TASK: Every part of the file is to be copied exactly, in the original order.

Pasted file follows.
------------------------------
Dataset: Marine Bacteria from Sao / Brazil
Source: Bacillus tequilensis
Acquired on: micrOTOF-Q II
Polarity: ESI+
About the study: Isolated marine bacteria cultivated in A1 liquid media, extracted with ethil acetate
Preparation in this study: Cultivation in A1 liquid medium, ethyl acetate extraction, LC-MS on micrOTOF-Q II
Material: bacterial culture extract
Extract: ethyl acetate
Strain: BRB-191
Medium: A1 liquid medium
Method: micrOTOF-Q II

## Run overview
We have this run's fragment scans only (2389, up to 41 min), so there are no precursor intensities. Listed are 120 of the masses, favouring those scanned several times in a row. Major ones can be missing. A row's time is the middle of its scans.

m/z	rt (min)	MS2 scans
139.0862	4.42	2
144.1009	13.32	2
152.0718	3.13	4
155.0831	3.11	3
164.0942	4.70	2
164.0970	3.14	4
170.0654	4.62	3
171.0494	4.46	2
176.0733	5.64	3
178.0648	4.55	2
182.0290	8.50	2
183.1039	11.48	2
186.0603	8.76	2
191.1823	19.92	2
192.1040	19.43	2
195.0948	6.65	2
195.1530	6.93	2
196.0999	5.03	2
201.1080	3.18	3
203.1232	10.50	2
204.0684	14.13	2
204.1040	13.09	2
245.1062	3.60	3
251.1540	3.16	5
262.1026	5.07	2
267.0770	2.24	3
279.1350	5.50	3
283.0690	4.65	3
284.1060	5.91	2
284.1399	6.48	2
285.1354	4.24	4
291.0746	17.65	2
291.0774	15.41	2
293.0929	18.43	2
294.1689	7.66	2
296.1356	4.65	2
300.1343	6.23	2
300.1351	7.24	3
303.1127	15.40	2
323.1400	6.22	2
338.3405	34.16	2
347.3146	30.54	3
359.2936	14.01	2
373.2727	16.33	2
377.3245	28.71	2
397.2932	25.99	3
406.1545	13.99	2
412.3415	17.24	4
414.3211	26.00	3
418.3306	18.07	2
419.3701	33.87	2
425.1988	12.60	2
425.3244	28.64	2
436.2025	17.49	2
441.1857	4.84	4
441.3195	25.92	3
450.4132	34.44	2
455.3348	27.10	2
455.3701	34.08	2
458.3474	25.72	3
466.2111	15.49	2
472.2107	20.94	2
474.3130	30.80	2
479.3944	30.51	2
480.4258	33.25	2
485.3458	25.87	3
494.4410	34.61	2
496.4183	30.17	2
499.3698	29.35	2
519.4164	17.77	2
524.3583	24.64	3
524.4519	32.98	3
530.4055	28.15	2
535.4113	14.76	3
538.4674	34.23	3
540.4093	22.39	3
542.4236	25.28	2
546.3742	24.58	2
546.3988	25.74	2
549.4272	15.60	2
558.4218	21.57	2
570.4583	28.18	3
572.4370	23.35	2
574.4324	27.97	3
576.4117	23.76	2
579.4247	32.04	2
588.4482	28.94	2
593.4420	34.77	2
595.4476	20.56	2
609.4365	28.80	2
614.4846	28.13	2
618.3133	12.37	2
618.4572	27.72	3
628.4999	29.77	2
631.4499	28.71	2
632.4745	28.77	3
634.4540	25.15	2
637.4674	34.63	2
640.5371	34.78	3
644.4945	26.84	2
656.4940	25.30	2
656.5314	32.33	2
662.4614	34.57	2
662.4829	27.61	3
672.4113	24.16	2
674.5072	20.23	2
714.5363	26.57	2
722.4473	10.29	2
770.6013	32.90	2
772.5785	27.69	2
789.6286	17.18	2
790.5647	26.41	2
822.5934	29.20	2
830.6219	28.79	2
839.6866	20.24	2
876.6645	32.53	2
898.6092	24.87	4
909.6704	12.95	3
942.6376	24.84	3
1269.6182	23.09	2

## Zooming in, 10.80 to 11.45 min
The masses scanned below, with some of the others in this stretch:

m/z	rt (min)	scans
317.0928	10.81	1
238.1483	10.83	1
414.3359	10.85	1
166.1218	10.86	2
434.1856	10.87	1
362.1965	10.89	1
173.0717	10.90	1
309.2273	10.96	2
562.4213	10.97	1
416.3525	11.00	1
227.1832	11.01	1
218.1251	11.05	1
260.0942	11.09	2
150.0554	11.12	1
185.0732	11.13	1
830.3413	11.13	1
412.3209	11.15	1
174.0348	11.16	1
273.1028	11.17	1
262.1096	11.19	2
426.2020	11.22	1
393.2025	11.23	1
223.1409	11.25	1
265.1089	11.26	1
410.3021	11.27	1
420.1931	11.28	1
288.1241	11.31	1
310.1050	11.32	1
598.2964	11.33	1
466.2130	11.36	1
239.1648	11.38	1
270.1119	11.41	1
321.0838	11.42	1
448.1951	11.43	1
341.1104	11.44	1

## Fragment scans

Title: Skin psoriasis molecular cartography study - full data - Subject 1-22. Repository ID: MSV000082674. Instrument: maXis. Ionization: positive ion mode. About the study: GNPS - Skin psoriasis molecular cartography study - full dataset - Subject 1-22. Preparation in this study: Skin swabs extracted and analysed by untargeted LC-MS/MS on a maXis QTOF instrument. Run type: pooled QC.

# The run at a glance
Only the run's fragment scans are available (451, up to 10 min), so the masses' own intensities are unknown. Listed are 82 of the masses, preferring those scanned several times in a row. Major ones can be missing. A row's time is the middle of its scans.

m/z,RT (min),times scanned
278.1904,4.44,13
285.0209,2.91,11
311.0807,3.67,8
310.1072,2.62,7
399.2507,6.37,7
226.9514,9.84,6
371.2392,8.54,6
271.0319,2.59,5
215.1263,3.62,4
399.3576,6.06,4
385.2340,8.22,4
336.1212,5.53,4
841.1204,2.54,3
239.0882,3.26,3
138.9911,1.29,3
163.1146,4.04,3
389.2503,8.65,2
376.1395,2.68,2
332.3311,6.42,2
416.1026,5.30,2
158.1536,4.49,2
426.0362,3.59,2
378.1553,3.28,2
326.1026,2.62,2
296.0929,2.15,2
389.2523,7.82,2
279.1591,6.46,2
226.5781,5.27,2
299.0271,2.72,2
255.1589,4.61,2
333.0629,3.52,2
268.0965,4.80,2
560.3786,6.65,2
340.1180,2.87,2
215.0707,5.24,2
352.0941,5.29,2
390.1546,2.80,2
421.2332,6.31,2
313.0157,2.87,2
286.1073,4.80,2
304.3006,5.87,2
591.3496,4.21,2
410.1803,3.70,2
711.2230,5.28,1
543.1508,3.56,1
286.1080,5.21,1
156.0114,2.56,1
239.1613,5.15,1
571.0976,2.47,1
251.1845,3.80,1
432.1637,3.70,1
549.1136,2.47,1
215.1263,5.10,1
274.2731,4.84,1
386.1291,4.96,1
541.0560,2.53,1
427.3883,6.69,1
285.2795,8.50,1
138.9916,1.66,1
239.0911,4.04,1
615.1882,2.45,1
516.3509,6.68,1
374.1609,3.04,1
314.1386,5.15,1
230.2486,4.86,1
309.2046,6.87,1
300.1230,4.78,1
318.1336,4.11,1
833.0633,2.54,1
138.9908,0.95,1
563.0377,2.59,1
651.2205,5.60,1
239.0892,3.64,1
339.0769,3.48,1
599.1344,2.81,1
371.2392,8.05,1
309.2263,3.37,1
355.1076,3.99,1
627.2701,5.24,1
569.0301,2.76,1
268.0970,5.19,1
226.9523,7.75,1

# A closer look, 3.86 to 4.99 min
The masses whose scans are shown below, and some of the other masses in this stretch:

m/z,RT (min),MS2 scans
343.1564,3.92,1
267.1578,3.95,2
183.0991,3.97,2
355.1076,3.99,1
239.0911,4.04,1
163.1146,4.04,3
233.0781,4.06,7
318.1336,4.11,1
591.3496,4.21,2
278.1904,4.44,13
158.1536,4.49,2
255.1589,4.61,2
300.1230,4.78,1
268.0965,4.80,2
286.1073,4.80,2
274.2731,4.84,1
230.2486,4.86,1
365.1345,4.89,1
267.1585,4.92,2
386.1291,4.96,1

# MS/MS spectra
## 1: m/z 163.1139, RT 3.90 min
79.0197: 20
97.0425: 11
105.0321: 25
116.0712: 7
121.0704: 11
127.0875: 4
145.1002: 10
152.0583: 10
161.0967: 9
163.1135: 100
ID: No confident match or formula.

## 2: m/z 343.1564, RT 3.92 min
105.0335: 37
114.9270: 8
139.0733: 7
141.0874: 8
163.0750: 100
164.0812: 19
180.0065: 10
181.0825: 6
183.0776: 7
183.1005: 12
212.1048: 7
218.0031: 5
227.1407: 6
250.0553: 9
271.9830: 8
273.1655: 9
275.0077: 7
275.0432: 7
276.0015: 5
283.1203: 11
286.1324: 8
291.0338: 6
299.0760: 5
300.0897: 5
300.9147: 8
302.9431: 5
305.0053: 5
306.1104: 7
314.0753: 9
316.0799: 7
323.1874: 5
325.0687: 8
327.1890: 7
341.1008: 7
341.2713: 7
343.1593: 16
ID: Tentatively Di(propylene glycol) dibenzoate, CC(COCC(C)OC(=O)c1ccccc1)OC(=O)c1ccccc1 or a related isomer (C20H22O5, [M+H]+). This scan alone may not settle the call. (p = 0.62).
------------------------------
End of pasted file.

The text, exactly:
Dataset: Marine Bacteria from Sao / Brazil
Source: Bacillus tequilensis
Acquired on: micrOTOF-Q II
Polarity: ESI+
About the study: Isolated marine bacteria cultivated in A1 liquid media, extracted with ethil acetate
Preparation in this study: Cultivation in A1 liquid medium, ethyl acetate extraction, LC-MS on micrOTOF-Q II
Material: bacterial culture extract
Extract: ethyl acetate
Strain: BRB-191
Medium: A1 liquid medium
Method: micrOTOF-Q II

## Run overview
We have this run's fragment scans only (2389, up to 41 min), so there are no precursor intensities. Listed are 120 of the masses, favouring those scanned several times in a row. Major ones can be missing. A row's time is the middle of its scans.

m/z	rt (min)	MS2 scans
139.0862	4.42	2
144.1009	13.32	2
152.0718	3.13	4
155.0831	3.11	3
164.0942	4.70	2
164.0970	3.14	4
170.0654	4.62	3
171.0494	4.46	2
176.0733	5.64	3
178.0648	4.55	2
182.0290	8.50	2
183.1039	11.48	2
186.0603	8.76	2
191.1823	19.92	2
192.1040	19.43	2
195.0948	6.65	2
195.1530	6.93	2
196.0999	5.03	2
201.1080	3.18	3
203.1232	10.50	2
204.0684	14.13	2
204.1040	13.09	2
245.1062	3.60	3
251.1540	3.16	5
262.1026	5.07	2
267.0770	2.24	3
279.1350	5.50	3
283.0690	4.65	3
284.1060	5.91	2
284.1399	6.48	2
285.1354	4.24	4
291.0746	17.65	2
291.0774	15.41	2
293.0929	18.43	2
294.1689	7.66	2
296.1356	4.65	2
300.1343	6.23	2
300.1351	7.24	3
303.1127	15.40	2
323.1400	6.22	2
338.3405	34.16	2
347.3146	30.54	3
359.2936	14.01	2
373.2727	16.33	2
377.3245	28.71	2
397.2932	25.99	3
406.1545	13.99	2
412.3415	17.24	4
414.3211	26.00	3
418.3306	18.07	2
419.3701	33.87	2
425.1988	12.60	2
425.3244	28.64	2
436.2025	17.49	2
441.1857	4.84	4
441.3195	25.92	3
450.4132	34.44	2
455.3348	27.10	2
455.3701	34.08	2
458.3474	25.72	3
466.2111	15.49	2
472.2107	20.94	2
474.3130	30.80	2
479.3944	30.51	2
480.4258	33.25	2
485.3458	25.87	3
494.4410	34.61	2
496.4183	30.17	2
499.3698	29.35	2
519.4164	17.77	2
524.3583	24.64	3
524.4519	32.98	3
530.4055	28.15	2
535.4113	14.76	3
538.4674	34.23	3
540.4093	22.39	3
542.4236	25.28	2
546.3742	24.58	2
546.3988	25.74	2
549.4272	15.60	2
558.4218	21.57	2
570.4583	28.18	3
572.4370	23.35	2
574.4324	27.97	3
576.4117	23.76	2
579.4247	32.04	2
588.4482	28.94	2
593.4420	34.77	2
595.4476	20.56	2
609.4365	28.80	2
614.4846	28.13	2
618.3133	12.37	2
618.4572	27.72	3
628.4999	29.77	2
631.4499	28.71	2
632.4745	28.77	3
634.4540	25.15	2
637.4674	34.63	2
640.5371	34.78	3
644.4945	26.84	2
656.4940	25.30	2
656.5314	32.33	2
662.4614	34.57	2
662.4829	27.61	3
672.4113	24.16	2
674.5072	20.23	2
714.5363	26.57	2
722.4473	10.29	2
770.6013	32.90	2
772.5785	27.69	2
789.6286	17.18	2
790.5647	26.41	2
822.5934	29.20	2
830.6219	28.79	2
839.6866	20.24	2
876.6645	32.53	2
898.6092	24.87	4
909.6704	12.95	3
942.6376	24.84	3
1269.6182	23.09	2

## Zooming in, 10.80 to 11.45 min
The masses scanned below, with some of the others in this stretch:

m/z	rt (min)	scans
317.0928	10.81	1
238.1483	10.83	1
414.3359	10.85	1
166.1218	10.86	2
434.1856	10.87	1
362.1965	10.89	1
173.0717	10.90	1
309.2273	10.96	2
562.4213	10.97	1
416.3525	11.00	1
227.1832	11.01	1
218.1251	11.05	1
260.0942	11.09	2
150.0554	11.12	1
185.0732	11.13	1
830.3413	11.13	1
412.3209	11.15	1
174.0348	11.16	1
273.1028	11.17	1
262.1096	11.19	2
426.2020	11.22	1
393.2025	11.23	1
223.1409	11.25	1
265.1089	11.26	1
410.3021	11.27	1
420.1931	11.28	1
288.1241	11.31	1
310.1050	11.32	1
598.2964	11.33	1
466.2130	11.36	1
239.1648	11.38	1
270.1119	11.41	1
321.0838	11.42	1
448.1951	11.43	1
341.1104	11.44	1

## Fragment scans

Title: Skin psoriasis molecular cartography study - full data - Subject 1-22. Repository ID: MSV000082674. Instrument: maXis. Ionization: positive ion mode. About the study: GNPS - Skin psoriasis molecular cartography study - full dataset - Subject 1-22. Preparation in this study: Skin swabs extracted and analysed by untargeted LC-MS/MS on a maXis QTOF instrument. Run type: pooled QC.

# The run at a glance
Only the run's fragment scans are available (451, up to 10 min), so the masses' own intensities are unknown. Listed are 82 of the masses, preferring those scanned several times in a row. Major ones can be missing. A row's time is the middle of its scans.

m/z,RT (min),times scanned
278.1904,4.44,13
285.0209,2.91,11
311.0807,3.67,8
310.1072,2.62,7
399.2507,6.37,7
226.9514,9.84,6
371.2392,8.54,6
271.0319,2.59,5
215.1263,3.62,4
399.3576,6.06,4
385.2340,8.22,4
336.1212,5.53,4
841.1204,2.54,3
239.0882,3.26,3
138.9911,1.29,3
163.1146,4.04,3
389.2503,8.65,2
376.1395,2.68,2
332.3311,6.42,2
416.1026,5.30,2
158.1536,4.49,2
426.0362,3.59,2
378.1553,3.28,2
326.1026,2.62,2
296.0929,2.15,2
389.2523,7.82,2
279.1591,6.46,2
226.5781,5.27,2
299.0271,2.72,2
255.1589,4.61,2
333.0629,3.52,2
268.0965,4.80,2
560.3786,6.65,2
340.1180,2.87,2
215.0707,5.24,2
352.0941,5.29,2
390.1546,2.80,2
421.2332,6.31,2
313.0157,2.87,2
286.1073,4.80,2
304.3006,5.87,2
591.3496,4.21,2
410.1803,3.70,2
711.2230,5.28,1
543.1508,3.56,1
286.1080,5.21,1
156.0114,2.56,1
239.1613,5.15,1
571.0976,2.47,1
251.1845,3.80,1
432.1637,3.70,1
549.1136,2.47,1
215.1263,5.10,1
274.2731,4.84,1
386.1291,4.96,1
541.0560,2.53,1
427.3883,6.69,1
285.2795,8.50,1
138.9916,1.66,1
239.0911,4.04,1
615.1882,2.45,1
516.3509,6.68,1
374.1609,3.04,1
314.1386,5.15,1
230.2486,4.86,1
309.2046,6.87,1
300.1230,4.78,1
318.1336,4.11,1
833.0633,2.54,1
138.9908,0.95,1
563.0377,2.59,1
651.2205,5.60,1
239.0892,3.64,1
339.0769,3.48,1
599.1344,2.81,1
371.2392,8.05,1
309.2263,3.37,1
355.1076,3.99,1
627.2701,5.24,1
569.0301,2.76,1
268.0970,5.19,1
226.9523,7.75,1

# A closer look, 3.86 to 4.99 min
The masses whose scans are shown below, and some of the other masses in this stretch:

m/z,RT (min),MS2 scans
343.1564,3.92,1
267.1578,3.95,2
183.0991,3.97,2
355.1076,3.99,1
239.0911,4.04,1
163.1146,4.04,3
233.0781,4.06,7
318.1336,4.11,1
591.3496,4.21,2
278.1904,4.44,13
158.1536,4.49,2
255.1589,4.61,2
300.1230,4.78,1
268.0965,4.80,2
286.1073,4.80,2
274.2731,4.84,1
230.2486,4.86,1
365.1345,4.89,1
267.1585,4.92,2
386.1291,4.96,1

# MS/MS spectra
## 1: m/z 163.1139, RT 3.90 min
79.0197: 20
97.0425: 11
105.0321: 25
116.0712: 7
121.0704: 11
127.0875: 4
145.1002: 10
152.0583: 10
161.0967: 9
163.1135: 100
ID: No confident match or formula.

## 2: m/z 343.1564, RT 3.92 min
105.0335: 37
114.9270: 8
139.0733: 7
141.0874: 8
163.0750: 100
164.0812: 19
180.0065: 10
181.0825: 6
183.0776: 7
183.1005: 12
212.1048: 7
218.0031: 5
227.1407: 6
250.0553: 9
271.9830: 8
273.1655: 9
275.0077: 7
275.0432: 7
276.0015: 5
283.1203: 11
286.1324: 8
291.0338: 6
299.0760: 5
300.0897: 5
300.9147: 8
302.9431: 5
305.0053: 5
306.1104: 7
314.0753: 9
316.0799: 7
323.1874: 5
325.0687: 8
327.1890: 7
341.1008: 7
341.2713: 7
343.1593: 16
ID: Tentatively Di(propylene glycol) dibenzoate, CC(COCC(C)OC(=O)c1ccccc1)OC(=O)c1ccccc1 or a related isomer (C20H22O5, [M+H]+). This scan alone may not settle the call. (p = 0.62).